Students moving into residence in January are not greeted with the enthusiasm that’s offered in September; there are no welcome events or free barbeques.
My son participated in a study-abroad semester in the fall of 2018, so moving to his university residence happened on a cold Saturday just after New Year’s. He ran around packing the morning of his assigned move-in day, having spent Christmas break writing the essay exams required to complete his course work from England. When we arrived it was still early afternoon but his residence office was closing and he had to go to another building across campus to get his key.
Andrew’s room is in a condo-style unit where he shares a bathroom, kitchen, and sitting area with two other students. His roommates didn’t arrive until Sunday so we had the place to ourselves. While Andrew and his brother were setting up his piano keyboard, I decided to make the bed for him. That’s when it became clear that while we had managed to bring sheets and a pillowcase, we had neglected to pack a blanket or a duvet. A few minutes later my husband, who had finished unpacking the car, commented that he hadn’t seen Andrew’s dishes. I started a list of forgotten items that got longer as we continued unpacking.
While the guys tried to get his computer online, I made the mistake of using the bathroom. Based on the ring of grime around the tub, I concluded that it hadn’t been cleaned in this decade. Perhaps it was my preoccupation with dirt that contributed to me somehow locking myself in.
“How did you get in there?” my husband said when he heard me rattling the door handle.”
“The usual way.” I wasn’t sure how else to respond.
“Push the lock button in hard while turning it,” Andrew called, having experienced a similar problem in last year’s unit.
“Oh,” said my husband, looking past me when I managed to open the door. “I thought you were in one of the other bedrooms.”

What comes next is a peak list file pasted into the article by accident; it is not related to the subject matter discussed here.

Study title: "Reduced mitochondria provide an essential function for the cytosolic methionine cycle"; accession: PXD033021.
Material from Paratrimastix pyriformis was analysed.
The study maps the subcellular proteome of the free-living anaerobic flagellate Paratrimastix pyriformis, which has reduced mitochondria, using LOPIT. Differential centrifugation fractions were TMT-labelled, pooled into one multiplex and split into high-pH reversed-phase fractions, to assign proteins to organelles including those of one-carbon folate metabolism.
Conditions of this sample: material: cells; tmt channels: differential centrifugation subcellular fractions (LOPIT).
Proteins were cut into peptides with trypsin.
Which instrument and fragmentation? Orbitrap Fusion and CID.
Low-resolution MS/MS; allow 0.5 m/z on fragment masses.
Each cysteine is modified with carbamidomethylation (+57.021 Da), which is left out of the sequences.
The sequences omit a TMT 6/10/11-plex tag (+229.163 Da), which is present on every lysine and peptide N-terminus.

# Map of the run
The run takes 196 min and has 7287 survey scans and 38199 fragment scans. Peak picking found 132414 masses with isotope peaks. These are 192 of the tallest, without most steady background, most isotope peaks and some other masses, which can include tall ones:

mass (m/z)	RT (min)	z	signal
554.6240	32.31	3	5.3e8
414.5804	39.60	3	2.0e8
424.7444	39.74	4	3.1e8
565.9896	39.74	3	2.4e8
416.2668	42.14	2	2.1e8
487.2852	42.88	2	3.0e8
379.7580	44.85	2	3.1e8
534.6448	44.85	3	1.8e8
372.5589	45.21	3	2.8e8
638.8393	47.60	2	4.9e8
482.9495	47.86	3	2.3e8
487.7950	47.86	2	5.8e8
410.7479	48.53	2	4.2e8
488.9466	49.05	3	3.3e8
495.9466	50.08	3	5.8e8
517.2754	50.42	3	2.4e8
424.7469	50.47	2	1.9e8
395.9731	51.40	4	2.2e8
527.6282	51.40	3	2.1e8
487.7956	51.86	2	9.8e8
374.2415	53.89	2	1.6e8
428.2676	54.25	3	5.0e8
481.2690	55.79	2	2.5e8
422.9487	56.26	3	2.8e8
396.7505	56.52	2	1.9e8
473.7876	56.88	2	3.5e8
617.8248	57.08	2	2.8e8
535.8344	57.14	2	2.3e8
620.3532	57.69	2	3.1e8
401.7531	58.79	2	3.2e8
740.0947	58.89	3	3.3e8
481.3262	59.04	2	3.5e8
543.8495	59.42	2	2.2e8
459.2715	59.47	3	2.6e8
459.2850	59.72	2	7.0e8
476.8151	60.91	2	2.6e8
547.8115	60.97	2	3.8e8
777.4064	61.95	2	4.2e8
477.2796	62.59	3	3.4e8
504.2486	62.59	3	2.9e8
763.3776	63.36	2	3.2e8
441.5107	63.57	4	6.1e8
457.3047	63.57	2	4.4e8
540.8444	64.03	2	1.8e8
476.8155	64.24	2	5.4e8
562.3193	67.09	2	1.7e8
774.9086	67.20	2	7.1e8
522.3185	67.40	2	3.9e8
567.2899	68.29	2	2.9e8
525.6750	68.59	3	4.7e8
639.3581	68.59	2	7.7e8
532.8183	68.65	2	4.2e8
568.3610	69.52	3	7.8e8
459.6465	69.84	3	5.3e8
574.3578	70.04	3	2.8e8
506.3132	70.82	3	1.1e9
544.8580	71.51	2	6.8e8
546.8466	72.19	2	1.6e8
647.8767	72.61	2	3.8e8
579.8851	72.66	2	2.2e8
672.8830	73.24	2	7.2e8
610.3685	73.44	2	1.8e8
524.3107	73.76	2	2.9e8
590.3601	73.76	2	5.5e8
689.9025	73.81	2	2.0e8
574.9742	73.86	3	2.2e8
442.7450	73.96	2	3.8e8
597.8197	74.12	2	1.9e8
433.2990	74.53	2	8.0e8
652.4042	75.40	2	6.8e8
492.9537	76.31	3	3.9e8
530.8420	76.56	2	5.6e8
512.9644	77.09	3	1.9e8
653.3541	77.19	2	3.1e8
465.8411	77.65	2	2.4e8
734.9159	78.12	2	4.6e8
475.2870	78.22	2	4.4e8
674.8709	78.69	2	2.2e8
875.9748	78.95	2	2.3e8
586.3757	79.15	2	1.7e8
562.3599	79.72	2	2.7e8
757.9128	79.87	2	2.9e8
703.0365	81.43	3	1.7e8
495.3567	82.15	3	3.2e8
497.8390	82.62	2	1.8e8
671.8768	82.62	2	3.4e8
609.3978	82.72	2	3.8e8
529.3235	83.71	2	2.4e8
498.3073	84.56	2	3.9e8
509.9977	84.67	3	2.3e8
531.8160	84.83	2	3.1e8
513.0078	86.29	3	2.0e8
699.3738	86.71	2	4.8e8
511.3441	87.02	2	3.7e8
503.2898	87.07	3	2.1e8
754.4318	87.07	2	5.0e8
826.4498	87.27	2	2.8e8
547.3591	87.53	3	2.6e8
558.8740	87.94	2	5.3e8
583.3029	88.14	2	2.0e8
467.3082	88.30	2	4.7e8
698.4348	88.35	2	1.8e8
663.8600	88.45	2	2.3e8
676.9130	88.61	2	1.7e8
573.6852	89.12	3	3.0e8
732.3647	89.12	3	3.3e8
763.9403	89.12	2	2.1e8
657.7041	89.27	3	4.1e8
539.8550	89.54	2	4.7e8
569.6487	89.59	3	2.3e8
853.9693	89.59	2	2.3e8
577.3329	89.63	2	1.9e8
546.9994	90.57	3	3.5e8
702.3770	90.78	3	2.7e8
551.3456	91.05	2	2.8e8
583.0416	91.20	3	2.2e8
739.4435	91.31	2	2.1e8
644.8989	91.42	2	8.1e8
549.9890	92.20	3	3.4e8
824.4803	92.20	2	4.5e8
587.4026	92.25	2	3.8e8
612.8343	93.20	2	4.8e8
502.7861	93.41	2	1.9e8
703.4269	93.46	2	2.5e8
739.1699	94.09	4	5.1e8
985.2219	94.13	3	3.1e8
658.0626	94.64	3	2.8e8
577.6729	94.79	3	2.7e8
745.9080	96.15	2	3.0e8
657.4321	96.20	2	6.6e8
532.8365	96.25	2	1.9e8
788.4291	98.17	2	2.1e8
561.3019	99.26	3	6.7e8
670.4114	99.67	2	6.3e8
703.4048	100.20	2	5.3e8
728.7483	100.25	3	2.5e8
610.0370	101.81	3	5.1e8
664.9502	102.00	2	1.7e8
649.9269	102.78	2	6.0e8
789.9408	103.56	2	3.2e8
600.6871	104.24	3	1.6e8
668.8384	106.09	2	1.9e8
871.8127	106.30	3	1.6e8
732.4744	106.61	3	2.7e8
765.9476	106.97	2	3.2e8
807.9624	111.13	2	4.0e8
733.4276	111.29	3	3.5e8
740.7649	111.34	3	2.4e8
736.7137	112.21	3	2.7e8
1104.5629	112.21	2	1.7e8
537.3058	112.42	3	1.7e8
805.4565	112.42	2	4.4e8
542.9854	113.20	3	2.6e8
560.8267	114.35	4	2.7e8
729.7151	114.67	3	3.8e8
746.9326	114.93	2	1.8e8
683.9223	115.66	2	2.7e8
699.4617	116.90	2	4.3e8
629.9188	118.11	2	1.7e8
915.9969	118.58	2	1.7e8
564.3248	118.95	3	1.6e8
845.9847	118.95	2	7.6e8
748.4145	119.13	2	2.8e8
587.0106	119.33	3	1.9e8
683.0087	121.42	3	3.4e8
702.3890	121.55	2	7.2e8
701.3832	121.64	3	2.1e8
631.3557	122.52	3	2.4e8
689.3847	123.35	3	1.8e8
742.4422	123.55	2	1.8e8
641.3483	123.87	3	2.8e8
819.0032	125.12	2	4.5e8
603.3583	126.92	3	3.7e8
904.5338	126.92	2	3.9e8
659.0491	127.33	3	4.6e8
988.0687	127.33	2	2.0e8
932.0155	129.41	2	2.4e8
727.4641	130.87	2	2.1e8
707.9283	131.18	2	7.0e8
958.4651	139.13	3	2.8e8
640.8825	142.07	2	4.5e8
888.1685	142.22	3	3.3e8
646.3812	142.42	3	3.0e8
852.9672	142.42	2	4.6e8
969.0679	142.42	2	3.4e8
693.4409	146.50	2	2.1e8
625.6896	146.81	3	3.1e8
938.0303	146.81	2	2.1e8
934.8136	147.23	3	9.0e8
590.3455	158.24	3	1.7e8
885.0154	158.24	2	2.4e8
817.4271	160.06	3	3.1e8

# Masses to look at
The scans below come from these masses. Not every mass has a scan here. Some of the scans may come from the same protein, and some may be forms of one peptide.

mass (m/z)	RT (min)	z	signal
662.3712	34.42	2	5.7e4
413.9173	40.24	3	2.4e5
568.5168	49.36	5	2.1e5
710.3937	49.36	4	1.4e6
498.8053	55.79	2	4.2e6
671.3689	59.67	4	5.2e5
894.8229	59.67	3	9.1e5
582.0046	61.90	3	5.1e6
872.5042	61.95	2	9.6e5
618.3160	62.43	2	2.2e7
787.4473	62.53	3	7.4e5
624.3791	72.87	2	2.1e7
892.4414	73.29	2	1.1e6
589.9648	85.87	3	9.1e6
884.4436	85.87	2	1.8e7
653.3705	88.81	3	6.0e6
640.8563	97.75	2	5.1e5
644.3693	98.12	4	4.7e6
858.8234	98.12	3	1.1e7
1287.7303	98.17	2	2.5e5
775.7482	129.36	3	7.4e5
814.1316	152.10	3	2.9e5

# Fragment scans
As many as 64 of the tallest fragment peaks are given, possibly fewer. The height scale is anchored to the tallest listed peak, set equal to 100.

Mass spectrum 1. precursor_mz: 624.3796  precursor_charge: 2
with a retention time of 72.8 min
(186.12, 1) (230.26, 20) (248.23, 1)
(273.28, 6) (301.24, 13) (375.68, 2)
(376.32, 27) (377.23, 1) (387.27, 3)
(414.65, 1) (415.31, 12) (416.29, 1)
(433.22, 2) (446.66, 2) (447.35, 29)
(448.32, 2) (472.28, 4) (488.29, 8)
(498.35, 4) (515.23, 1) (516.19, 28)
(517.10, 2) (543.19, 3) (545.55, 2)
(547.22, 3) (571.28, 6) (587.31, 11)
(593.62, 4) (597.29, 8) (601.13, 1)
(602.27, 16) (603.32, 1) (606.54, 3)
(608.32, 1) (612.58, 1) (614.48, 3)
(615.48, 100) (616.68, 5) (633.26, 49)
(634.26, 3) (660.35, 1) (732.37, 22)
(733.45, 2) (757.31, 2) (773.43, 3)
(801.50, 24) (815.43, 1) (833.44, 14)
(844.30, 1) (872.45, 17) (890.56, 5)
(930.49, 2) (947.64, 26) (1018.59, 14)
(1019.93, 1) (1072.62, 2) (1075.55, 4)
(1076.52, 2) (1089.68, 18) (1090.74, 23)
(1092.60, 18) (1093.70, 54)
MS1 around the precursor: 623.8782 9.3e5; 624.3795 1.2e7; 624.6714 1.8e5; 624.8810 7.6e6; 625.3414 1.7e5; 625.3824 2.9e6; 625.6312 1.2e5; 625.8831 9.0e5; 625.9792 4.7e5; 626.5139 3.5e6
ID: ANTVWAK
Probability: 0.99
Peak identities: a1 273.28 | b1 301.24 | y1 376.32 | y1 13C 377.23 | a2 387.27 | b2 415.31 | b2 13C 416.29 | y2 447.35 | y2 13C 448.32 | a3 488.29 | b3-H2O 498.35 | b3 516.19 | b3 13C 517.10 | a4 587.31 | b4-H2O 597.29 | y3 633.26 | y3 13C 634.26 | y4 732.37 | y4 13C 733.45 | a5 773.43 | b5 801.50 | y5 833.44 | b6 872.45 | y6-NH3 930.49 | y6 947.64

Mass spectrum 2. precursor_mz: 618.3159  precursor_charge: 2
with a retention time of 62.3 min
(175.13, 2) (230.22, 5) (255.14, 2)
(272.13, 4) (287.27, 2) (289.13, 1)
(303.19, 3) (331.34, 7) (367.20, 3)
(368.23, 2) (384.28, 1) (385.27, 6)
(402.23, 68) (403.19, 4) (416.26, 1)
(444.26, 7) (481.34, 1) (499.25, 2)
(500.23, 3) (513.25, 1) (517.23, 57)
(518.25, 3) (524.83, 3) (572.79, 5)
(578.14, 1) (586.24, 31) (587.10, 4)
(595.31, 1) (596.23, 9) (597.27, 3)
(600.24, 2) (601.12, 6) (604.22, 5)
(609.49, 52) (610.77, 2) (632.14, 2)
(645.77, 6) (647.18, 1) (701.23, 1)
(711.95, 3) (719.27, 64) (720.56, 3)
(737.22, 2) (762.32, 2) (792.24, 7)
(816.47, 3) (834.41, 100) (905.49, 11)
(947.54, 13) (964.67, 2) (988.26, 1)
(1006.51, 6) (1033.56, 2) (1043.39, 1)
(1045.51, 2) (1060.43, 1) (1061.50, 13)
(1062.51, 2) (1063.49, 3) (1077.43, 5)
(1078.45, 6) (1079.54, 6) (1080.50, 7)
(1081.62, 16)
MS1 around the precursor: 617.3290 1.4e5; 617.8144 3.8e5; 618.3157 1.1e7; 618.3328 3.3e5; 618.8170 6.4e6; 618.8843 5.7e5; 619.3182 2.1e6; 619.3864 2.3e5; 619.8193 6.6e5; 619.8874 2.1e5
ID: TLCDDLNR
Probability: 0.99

I didn’t ask why he thought I had broken into another student’s room and closed the door behind me. Instead I announced that I had found a bottle of Pine-Sol and a cloth under the sink and was going to attempt some cleaning. No one responded.
Fifteen minutes later I emerged, pushing damp hair off my face. “The bathroom was filthy but I’ve managed to make it cleaner.”
Andrew gave me a strange look. “I could have called someone to deal with that.”
“Come home with us for tonight,” I said as we were leaving but he had more work to do on his essays and wanted to stay put. We dropped him off at the office to inquire about the internet issue. On the way back to Hamilton I texted my parents, who had offered to help with the move. “Feel like going for a drive tomorrow? We forgot some things.”
“He said he slept with his coat on last night,” my mother told me on the phone Sunday evening.
“Incentive for him to remember to pack a blanket next time,” I thought.
“And there was an empty potato chip bag, which I think was Saturday’s supper. We took him out for lunch; he seemed really hungry.”
Meals are tough when you’re alone, without dishes, on a deserted campus. Thank goodness for grandparents.
Photo courtesy of Barbara Hampson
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